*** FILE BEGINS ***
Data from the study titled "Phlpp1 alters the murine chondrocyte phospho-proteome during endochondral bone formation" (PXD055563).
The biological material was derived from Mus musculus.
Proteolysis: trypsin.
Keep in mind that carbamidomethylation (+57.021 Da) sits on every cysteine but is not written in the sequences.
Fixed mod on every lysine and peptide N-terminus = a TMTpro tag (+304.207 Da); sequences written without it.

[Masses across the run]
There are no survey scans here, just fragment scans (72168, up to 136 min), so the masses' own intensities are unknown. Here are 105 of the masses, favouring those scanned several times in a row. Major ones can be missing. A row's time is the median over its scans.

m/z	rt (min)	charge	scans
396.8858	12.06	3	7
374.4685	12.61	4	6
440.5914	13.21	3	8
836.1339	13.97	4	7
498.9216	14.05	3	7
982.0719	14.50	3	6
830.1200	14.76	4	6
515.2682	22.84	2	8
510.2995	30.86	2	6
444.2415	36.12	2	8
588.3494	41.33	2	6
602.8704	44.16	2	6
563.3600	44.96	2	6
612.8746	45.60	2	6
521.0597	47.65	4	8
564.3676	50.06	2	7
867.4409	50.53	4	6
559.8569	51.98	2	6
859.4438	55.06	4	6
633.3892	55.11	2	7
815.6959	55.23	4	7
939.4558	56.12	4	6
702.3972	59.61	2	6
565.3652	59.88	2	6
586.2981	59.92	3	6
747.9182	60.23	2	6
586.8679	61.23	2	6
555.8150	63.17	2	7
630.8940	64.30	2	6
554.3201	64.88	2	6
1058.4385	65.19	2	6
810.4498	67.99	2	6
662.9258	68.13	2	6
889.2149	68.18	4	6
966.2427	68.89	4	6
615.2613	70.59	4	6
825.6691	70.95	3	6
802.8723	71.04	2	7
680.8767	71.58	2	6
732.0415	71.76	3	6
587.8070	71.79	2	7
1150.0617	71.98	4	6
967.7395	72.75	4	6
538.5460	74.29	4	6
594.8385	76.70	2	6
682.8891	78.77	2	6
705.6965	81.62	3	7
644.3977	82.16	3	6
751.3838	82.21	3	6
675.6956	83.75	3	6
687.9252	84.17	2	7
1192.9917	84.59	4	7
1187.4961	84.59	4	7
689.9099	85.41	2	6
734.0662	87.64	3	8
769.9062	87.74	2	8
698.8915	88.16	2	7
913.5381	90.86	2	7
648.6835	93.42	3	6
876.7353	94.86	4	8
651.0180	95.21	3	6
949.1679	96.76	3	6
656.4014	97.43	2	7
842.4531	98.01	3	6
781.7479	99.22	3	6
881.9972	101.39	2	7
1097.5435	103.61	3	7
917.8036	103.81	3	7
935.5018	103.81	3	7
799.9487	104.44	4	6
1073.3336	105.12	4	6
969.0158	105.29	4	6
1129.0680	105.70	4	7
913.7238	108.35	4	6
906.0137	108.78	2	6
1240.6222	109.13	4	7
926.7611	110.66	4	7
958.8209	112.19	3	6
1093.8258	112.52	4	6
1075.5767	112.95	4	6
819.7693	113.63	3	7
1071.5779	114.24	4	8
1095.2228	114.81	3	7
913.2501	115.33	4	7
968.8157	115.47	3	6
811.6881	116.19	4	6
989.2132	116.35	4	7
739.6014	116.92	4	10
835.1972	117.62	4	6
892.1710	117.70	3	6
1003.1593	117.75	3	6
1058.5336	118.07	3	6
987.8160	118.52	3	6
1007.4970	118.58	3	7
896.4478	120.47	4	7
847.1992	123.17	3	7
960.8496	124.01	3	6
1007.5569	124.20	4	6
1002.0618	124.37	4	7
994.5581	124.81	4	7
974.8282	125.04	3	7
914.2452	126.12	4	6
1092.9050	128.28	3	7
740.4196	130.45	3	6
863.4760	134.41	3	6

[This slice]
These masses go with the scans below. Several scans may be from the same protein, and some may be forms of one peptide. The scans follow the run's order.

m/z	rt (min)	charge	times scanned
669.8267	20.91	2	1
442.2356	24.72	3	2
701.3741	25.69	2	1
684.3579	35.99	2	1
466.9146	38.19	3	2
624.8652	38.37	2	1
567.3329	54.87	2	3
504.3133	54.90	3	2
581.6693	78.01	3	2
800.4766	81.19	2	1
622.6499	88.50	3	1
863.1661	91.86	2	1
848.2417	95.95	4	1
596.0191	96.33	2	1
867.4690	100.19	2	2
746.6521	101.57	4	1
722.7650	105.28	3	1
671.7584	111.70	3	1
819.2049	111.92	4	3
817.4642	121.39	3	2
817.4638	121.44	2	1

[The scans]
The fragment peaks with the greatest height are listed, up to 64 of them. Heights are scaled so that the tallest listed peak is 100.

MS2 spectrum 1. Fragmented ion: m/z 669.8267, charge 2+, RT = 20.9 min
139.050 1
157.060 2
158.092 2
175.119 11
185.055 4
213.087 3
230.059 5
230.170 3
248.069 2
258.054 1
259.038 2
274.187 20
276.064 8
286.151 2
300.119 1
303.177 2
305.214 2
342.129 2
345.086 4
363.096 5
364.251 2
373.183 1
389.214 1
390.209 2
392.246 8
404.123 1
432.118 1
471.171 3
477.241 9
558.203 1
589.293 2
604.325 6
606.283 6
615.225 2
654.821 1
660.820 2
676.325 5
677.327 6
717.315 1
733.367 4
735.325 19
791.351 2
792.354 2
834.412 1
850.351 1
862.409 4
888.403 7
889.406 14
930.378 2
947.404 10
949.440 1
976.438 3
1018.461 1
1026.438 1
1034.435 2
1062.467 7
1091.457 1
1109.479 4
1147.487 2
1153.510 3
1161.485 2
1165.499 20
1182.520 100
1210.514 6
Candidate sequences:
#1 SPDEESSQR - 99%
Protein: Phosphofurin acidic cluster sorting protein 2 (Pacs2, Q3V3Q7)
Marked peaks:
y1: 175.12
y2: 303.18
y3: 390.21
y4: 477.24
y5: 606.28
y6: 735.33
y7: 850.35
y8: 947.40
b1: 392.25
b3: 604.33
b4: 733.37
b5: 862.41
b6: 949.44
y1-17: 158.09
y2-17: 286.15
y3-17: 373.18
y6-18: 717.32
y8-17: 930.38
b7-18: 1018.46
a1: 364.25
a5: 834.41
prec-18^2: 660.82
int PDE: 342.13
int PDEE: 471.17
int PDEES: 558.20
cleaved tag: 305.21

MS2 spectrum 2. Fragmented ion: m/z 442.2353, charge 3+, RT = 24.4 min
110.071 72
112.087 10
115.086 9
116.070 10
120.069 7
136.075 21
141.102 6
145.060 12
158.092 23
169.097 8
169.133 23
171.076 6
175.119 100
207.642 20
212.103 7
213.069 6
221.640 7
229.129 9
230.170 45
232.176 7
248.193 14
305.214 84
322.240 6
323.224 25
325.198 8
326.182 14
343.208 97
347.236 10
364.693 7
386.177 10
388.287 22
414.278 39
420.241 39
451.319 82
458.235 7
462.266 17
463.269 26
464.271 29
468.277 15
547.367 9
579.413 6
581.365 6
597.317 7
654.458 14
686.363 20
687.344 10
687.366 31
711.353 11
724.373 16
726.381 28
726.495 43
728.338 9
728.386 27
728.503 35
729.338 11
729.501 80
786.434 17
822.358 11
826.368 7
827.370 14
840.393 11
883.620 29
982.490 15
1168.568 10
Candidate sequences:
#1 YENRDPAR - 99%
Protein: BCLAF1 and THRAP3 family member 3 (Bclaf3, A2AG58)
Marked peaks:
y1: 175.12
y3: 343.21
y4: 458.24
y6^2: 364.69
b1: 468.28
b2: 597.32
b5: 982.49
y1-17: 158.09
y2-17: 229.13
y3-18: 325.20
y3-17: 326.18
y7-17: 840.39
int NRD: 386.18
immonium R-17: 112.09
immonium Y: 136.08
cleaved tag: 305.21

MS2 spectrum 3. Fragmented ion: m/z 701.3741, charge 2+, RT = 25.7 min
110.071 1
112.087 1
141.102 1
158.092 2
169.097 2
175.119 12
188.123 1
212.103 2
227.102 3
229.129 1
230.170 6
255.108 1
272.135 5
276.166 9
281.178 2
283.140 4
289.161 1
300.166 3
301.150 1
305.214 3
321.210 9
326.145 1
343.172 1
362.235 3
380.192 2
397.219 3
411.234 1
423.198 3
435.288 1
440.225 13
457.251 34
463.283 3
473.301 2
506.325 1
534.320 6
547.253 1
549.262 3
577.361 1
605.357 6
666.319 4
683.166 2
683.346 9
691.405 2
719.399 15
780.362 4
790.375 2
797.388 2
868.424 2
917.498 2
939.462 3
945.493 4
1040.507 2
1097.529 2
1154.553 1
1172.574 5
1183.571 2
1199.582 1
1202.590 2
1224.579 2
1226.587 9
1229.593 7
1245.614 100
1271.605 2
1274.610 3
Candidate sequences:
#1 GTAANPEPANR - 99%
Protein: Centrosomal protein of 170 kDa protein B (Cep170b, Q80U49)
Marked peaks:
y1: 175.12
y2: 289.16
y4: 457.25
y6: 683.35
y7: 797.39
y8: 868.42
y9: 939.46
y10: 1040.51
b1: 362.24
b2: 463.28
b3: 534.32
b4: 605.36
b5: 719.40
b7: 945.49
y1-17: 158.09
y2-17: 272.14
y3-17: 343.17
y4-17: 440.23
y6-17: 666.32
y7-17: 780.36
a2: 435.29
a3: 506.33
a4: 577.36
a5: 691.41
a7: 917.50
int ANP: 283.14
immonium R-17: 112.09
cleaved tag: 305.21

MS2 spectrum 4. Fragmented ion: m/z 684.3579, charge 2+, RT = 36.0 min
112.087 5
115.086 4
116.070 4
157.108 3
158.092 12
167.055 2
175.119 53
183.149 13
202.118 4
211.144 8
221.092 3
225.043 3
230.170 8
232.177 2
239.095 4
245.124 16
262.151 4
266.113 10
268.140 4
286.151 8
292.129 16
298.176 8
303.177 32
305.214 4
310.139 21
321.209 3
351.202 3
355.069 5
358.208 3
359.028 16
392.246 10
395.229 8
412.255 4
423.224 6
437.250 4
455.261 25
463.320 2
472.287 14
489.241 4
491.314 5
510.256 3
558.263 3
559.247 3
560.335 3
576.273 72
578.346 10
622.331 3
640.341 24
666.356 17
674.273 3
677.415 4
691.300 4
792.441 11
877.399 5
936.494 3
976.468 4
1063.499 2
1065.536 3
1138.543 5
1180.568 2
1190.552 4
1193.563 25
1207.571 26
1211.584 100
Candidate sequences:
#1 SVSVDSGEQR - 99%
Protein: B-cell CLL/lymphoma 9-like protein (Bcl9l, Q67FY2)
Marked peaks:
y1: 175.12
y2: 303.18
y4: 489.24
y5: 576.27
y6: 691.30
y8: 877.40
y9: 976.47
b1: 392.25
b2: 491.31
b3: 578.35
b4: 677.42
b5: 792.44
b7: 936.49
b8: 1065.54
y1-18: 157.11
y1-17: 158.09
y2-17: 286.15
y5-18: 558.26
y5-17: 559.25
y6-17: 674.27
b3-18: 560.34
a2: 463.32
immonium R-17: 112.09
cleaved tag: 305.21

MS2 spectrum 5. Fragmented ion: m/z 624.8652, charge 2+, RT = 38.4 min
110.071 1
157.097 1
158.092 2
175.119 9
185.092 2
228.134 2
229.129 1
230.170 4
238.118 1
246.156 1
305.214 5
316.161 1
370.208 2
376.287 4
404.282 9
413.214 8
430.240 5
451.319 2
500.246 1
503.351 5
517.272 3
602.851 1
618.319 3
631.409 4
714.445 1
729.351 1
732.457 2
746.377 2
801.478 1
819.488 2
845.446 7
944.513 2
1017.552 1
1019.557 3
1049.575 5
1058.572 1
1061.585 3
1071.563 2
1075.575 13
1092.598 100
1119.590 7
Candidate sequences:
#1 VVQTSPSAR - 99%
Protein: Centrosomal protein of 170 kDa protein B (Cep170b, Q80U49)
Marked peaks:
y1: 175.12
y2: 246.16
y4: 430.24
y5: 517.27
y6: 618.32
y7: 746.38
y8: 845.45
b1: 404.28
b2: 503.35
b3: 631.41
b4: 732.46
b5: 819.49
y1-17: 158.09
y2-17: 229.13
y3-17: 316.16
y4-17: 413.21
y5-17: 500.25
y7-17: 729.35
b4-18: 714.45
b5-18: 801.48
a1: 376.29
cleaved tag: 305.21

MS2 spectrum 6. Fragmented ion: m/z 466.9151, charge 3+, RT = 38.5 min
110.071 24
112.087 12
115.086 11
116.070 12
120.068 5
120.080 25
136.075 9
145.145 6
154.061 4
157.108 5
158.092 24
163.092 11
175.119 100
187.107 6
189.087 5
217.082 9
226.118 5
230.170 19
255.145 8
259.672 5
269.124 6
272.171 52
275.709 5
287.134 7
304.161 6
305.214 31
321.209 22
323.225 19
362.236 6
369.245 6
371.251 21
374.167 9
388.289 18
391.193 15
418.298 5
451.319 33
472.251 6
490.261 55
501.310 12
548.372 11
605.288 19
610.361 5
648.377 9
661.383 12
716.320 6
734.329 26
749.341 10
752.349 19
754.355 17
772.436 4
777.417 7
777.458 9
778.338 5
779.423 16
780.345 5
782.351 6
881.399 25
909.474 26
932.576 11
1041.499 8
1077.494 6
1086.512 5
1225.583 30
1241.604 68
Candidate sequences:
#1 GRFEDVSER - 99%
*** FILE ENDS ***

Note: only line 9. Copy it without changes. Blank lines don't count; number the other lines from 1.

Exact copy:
396.8858	12.06	3	7